Red Sox pitch in: consulate general in Halifax celebrates 175 years.
When the consulate opened, it primarily documented exports to the United States. As the first U.S. consulate in British North America, it covered Nova Scotia, New Brunswick, Prince Edward Island, Upper Canada, Lower Canada and Newfoundland. Today, the consulate's district includes the four provinces of Atlantic Canada and the small French-Canadian islands of St. Pierre and Miquelon.
The U.S.-Canada diplomatic relationship is now one of the United States' largest. Approximately $1.6 billion in goods and 300,000 people cross the U.S.-Canada border every day.
The consulate has two Foreign Service officers and nine Locally Employed staff members who have 137 combined years of service. The consulate no longer documents exports but focuses instead on American citizen issues, non-immigrant visas, public affairs and political/economic relations between Atlantic Canada and the United States.
Hosting the Sox
The consulate kicked off its 175th season by hosting the Boston Red Sox and the 2007 World Series trophy. Although Halifax is in Toronto Blue Jays territory, many in Atlantic Canada are Red Sox fans, a tradition dating to the early live radio broadcasts of Red Sox games.
A local Red Sox fan club approached the consulate for assistance in convincing the team to visit. Consul General Harold Foster and Consul Elizabeth Schwefler, a native of Massachusetts whose daughter's middle name is Fenway, wrote the Red Sox in support of the idea, and the team accepted.
The early-January visit began with a welcome reception at the Nova Scotia Legislature hosted by the Premier of Nova Scotia and attended by the consul general and consul. Later that day, the consul general hosted a reception at his home, where fans, politicians and community leaders were photographed with the trophy and Wally, the Red Sox mascot. The next day, the Red Sox visited a childrens' hospital and elementary school, and then Wally and the trophy posed for hundreds of pictures with fans at a shopping mall.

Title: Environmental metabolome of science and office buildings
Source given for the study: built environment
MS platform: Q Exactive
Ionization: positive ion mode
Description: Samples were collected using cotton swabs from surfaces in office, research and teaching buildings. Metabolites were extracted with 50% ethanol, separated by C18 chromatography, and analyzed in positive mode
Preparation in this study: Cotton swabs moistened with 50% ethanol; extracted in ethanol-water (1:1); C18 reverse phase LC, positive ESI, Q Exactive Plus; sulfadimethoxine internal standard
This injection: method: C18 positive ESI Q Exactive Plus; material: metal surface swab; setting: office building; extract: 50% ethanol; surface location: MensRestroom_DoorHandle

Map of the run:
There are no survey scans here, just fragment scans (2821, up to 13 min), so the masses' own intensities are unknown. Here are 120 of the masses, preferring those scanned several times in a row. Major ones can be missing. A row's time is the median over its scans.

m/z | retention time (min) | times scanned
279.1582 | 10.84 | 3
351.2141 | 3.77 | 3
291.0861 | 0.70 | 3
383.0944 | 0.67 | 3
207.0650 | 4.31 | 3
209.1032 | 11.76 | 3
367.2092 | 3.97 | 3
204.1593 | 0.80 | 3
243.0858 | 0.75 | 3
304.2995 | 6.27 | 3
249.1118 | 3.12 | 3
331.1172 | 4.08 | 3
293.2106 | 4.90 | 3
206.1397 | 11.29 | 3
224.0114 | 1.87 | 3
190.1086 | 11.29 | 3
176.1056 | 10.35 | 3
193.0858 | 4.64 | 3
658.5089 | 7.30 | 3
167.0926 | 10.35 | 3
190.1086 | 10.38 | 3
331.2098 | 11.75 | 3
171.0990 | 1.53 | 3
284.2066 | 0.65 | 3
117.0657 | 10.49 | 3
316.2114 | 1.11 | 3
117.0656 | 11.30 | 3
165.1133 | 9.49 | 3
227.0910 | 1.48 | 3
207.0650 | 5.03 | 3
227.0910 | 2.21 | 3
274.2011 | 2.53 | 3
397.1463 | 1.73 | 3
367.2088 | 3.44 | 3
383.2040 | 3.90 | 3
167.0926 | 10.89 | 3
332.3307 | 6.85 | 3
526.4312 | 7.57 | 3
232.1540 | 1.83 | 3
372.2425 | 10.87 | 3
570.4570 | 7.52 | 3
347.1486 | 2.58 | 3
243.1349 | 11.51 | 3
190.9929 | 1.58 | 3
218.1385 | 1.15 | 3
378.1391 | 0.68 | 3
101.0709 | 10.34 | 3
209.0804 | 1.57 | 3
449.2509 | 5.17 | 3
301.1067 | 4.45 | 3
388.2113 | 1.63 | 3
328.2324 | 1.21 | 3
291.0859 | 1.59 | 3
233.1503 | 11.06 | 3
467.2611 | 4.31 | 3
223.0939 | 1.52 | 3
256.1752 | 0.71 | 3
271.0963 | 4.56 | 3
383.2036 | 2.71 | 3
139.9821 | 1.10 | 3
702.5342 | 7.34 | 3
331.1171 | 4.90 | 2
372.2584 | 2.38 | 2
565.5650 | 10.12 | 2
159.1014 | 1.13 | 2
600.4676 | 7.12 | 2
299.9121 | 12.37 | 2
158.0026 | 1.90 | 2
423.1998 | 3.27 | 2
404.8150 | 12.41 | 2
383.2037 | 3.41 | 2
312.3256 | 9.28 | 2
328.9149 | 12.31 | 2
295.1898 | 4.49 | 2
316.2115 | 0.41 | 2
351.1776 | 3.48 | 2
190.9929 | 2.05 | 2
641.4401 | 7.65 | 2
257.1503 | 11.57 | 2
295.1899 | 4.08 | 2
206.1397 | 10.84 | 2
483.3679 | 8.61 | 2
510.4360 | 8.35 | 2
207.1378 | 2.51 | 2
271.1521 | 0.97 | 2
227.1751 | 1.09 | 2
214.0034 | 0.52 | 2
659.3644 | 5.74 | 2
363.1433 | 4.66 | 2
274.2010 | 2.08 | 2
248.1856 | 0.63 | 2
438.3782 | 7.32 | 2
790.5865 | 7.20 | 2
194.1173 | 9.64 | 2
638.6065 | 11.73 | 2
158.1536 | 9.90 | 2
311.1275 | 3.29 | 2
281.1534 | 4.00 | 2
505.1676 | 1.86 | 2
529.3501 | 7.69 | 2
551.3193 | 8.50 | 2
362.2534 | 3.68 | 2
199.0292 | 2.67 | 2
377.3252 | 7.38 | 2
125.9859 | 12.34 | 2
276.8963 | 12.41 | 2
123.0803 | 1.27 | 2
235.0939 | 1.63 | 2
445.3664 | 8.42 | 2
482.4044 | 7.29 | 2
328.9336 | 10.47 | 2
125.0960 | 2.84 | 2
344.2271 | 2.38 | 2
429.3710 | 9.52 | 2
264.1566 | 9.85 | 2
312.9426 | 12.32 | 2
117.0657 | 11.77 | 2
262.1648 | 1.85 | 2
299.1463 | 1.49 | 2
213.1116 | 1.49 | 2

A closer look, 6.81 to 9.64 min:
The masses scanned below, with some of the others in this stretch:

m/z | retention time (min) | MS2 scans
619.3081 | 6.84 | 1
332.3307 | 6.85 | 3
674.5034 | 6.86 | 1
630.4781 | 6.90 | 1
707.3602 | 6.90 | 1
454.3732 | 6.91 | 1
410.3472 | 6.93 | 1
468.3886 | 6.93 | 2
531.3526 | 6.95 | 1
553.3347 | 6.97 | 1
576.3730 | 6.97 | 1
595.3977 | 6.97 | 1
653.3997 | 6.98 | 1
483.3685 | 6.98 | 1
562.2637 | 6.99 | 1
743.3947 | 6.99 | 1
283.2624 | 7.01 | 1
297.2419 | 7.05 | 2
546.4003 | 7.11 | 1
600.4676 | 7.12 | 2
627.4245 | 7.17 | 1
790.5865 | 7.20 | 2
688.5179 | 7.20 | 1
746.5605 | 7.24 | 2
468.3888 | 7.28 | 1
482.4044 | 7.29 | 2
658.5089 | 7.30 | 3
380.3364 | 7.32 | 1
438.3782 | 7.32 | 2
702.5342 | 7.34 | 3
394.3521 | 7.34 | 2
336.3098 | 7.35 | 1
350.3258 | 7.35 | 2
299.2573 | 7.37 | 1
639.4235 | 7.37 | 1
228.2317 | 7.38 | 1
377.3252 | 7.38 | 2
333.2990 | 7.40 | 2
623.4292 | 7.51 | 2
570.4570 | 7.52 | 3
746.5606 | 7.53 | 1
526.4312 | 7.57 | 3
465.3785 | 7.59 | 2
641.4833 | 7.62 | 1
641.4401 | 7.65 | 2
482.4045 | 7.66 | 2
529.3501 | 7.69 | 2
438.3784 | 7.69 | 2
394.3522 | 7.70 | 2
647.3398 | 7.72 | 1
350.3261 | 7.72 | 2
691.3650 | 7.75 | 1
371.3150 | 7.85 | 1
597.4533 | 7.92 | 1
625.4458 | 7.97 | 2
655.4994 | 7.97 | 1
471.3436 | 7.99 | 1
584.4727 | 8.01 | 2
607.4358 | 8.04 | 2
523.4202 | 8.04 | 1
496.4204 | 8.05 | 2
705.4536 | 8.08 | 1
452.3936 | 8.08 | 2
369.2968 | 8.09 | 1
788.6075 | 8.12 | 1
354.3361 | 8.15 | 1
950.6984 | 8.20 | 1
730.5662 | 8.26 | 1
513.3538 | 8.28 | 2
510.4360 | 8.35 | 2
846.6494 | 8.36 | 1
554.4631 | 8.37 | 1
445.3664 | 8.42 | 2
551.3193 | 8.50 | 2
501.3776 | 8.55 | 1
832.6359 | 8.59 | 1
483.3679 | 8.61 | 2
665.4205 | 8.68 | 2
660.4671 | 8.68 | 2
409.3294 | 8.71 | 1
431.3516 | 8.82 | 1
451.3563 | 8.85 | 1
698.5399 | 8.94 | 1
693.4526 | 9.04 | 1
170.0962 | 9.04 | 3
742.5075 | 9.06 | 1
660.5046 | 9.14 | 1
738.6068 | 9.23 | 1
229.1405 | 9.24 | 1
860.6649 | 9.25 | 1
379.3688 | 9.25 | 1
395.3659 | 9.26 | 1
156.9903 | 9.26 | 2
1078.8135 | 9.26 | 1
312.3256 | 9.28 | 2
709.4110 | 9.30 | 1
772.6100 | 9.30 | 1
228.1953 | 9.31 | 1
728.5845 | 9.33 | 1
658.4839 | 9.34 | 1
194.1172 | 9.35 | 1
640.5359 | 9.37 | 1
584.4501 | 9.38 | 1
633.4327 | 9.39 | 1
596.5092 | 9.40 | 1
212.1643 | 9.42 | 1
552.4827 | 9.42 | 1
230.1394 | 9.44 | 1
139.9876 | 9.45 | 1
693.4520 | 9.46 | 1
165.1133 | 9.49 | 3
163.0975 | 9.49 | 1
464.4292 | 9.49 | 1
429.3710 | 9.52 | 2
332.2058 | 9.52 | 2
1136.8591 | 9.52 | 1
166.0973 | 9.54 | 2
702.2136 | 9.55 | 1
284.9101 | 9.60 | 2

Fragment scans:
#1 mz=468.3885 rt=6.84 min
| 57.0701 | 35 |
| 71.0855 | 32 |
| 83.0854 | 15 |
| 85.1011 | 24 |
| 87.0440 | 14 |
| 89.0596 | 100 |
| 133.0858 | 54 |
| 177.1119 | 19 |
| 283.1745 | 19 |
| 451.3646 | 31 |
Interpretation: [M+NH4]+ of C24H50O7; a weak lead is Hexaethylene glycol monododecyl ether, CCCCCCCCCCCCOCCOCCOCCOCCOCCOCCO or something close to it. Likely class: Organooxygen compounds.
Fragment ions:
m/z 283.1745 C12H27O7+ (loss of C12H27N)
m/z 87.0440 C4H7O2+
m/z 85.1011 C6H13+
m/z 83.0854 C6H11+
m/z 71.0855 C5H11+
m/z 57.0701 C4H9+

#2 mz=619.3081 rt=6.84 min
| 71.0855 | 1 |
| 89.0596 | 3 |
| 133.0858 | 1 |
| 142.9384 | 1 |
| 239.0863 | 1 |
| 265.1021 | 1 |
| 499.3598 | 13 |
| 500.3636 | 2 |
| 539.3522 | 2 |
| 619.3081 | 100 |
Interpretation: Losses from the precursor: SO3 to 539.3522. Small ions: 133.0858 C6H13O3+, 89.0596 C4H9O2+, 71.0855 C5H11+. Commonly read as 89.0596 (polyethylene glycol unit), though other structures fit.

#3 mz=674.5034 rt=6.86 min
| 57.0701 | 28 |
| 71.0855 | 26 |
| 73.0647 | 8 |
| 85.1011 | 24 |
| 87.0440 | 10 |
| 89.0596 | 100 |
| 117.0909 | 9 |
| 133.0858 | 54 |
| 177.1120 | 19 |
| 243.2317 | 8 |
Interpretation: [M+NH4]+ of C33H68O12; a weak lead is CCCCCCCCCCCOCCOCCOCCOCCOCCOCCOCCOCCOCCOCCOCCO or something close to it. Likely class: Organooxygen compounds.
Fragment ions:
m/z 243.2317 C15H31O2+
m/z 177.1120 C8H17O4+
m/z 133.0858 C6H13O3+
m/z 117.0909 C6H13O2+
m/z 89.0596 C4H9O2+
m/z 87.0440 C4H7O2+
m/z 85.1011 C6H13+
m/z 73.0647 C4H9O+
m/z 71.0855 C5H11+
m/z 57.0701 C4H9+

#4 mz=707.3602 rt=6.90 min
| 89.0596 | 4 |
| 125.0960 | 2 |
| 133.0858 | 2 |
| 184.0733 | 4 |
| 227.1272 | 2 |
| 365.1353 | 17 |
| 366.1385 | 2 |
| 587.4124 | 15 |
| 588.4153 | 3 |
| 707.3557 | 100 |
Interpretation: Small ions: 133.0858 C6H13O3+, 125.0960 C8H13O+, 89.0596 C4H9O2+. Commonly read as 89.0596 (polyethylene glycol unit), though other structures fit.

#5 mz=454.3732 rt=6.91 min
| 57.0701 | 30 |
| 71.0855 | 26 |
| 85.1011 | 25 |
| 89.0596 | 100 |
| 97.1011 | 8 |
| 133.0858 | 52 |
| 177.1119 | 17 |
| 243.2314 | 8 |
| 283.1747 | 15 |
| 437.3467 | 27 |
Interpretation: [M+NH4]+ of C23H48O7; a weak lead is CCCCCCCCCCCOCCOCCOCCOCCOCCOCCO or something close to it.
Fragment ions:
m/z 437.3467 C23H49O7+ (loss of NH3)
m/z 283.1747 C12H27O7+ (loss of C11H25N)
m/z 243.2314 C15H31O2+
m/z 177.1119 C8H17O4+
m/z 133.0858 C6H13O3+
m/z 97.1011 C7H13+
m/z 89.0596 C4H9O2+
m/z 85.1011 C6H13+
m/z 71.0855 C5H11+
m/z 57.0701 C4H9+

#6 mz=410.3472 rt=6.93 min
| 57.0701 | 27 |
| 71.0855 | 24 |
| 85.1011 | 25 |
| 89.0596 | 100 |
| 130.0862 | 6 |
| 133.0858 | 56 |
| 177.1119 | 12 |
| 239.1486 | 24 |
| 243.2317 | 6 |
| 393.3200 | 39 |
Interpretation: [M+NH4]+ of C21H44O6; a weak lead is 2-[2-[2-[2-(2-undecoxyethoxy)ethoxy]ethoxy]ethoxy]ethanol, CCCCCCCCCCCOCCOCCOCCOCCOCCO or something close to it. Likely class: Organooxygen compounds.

There has always been a strong connection between Atlantic Canada and New England. In 1917, the collision of two World War I supply ships in Halifax harbor caused a large explosion that leveled the city and killed more than 1,900 people. The people of Massachusetts responded quickly, sending supplies and medical personnel via train. As an annual expression of gratitude, Nova Scotia sends the city of Boston a giant Christmas tree, which is lit in a celebration at the Boston Common.
Almost 84 years after the explosion, Halifax repaid the kindness when it hosted more than 7,000 displaced passengers from 40 planes that had been diverted to Halifax after the United States closed its airspace on September 11, 2001. President Bush in 2004 and Secretary of State Condoleezza Rice in 2006 traveled to Halifax to thank the citizens in person for the hospitality shown to diverted passengers.
This year, the consular section is celebrating the anniversary by presenting each American child who receives a Consular Report of Birth Abroad with a special letter from the consul general and an American flag. All sections of the consulate are also planning a large July 4th party, multiple ship visits and a fall conference on the U.S.-Canada relationship. The consulate staff invites everyone to visit, either in person or via the Web site http://halifax.usconsulate.gov.
The author is the public affairs representative at the U.S. Consulate General in Halifax.
|Printer friendly Cite/link Email Feedback|
|Date:||Apr 1, 2008|
|Previous Article:||!Viva el blog! Mission Mexico's booming blog.|
|Next Article:||War-zone volunteers: different factors attract civil service employees to Iraq duty.|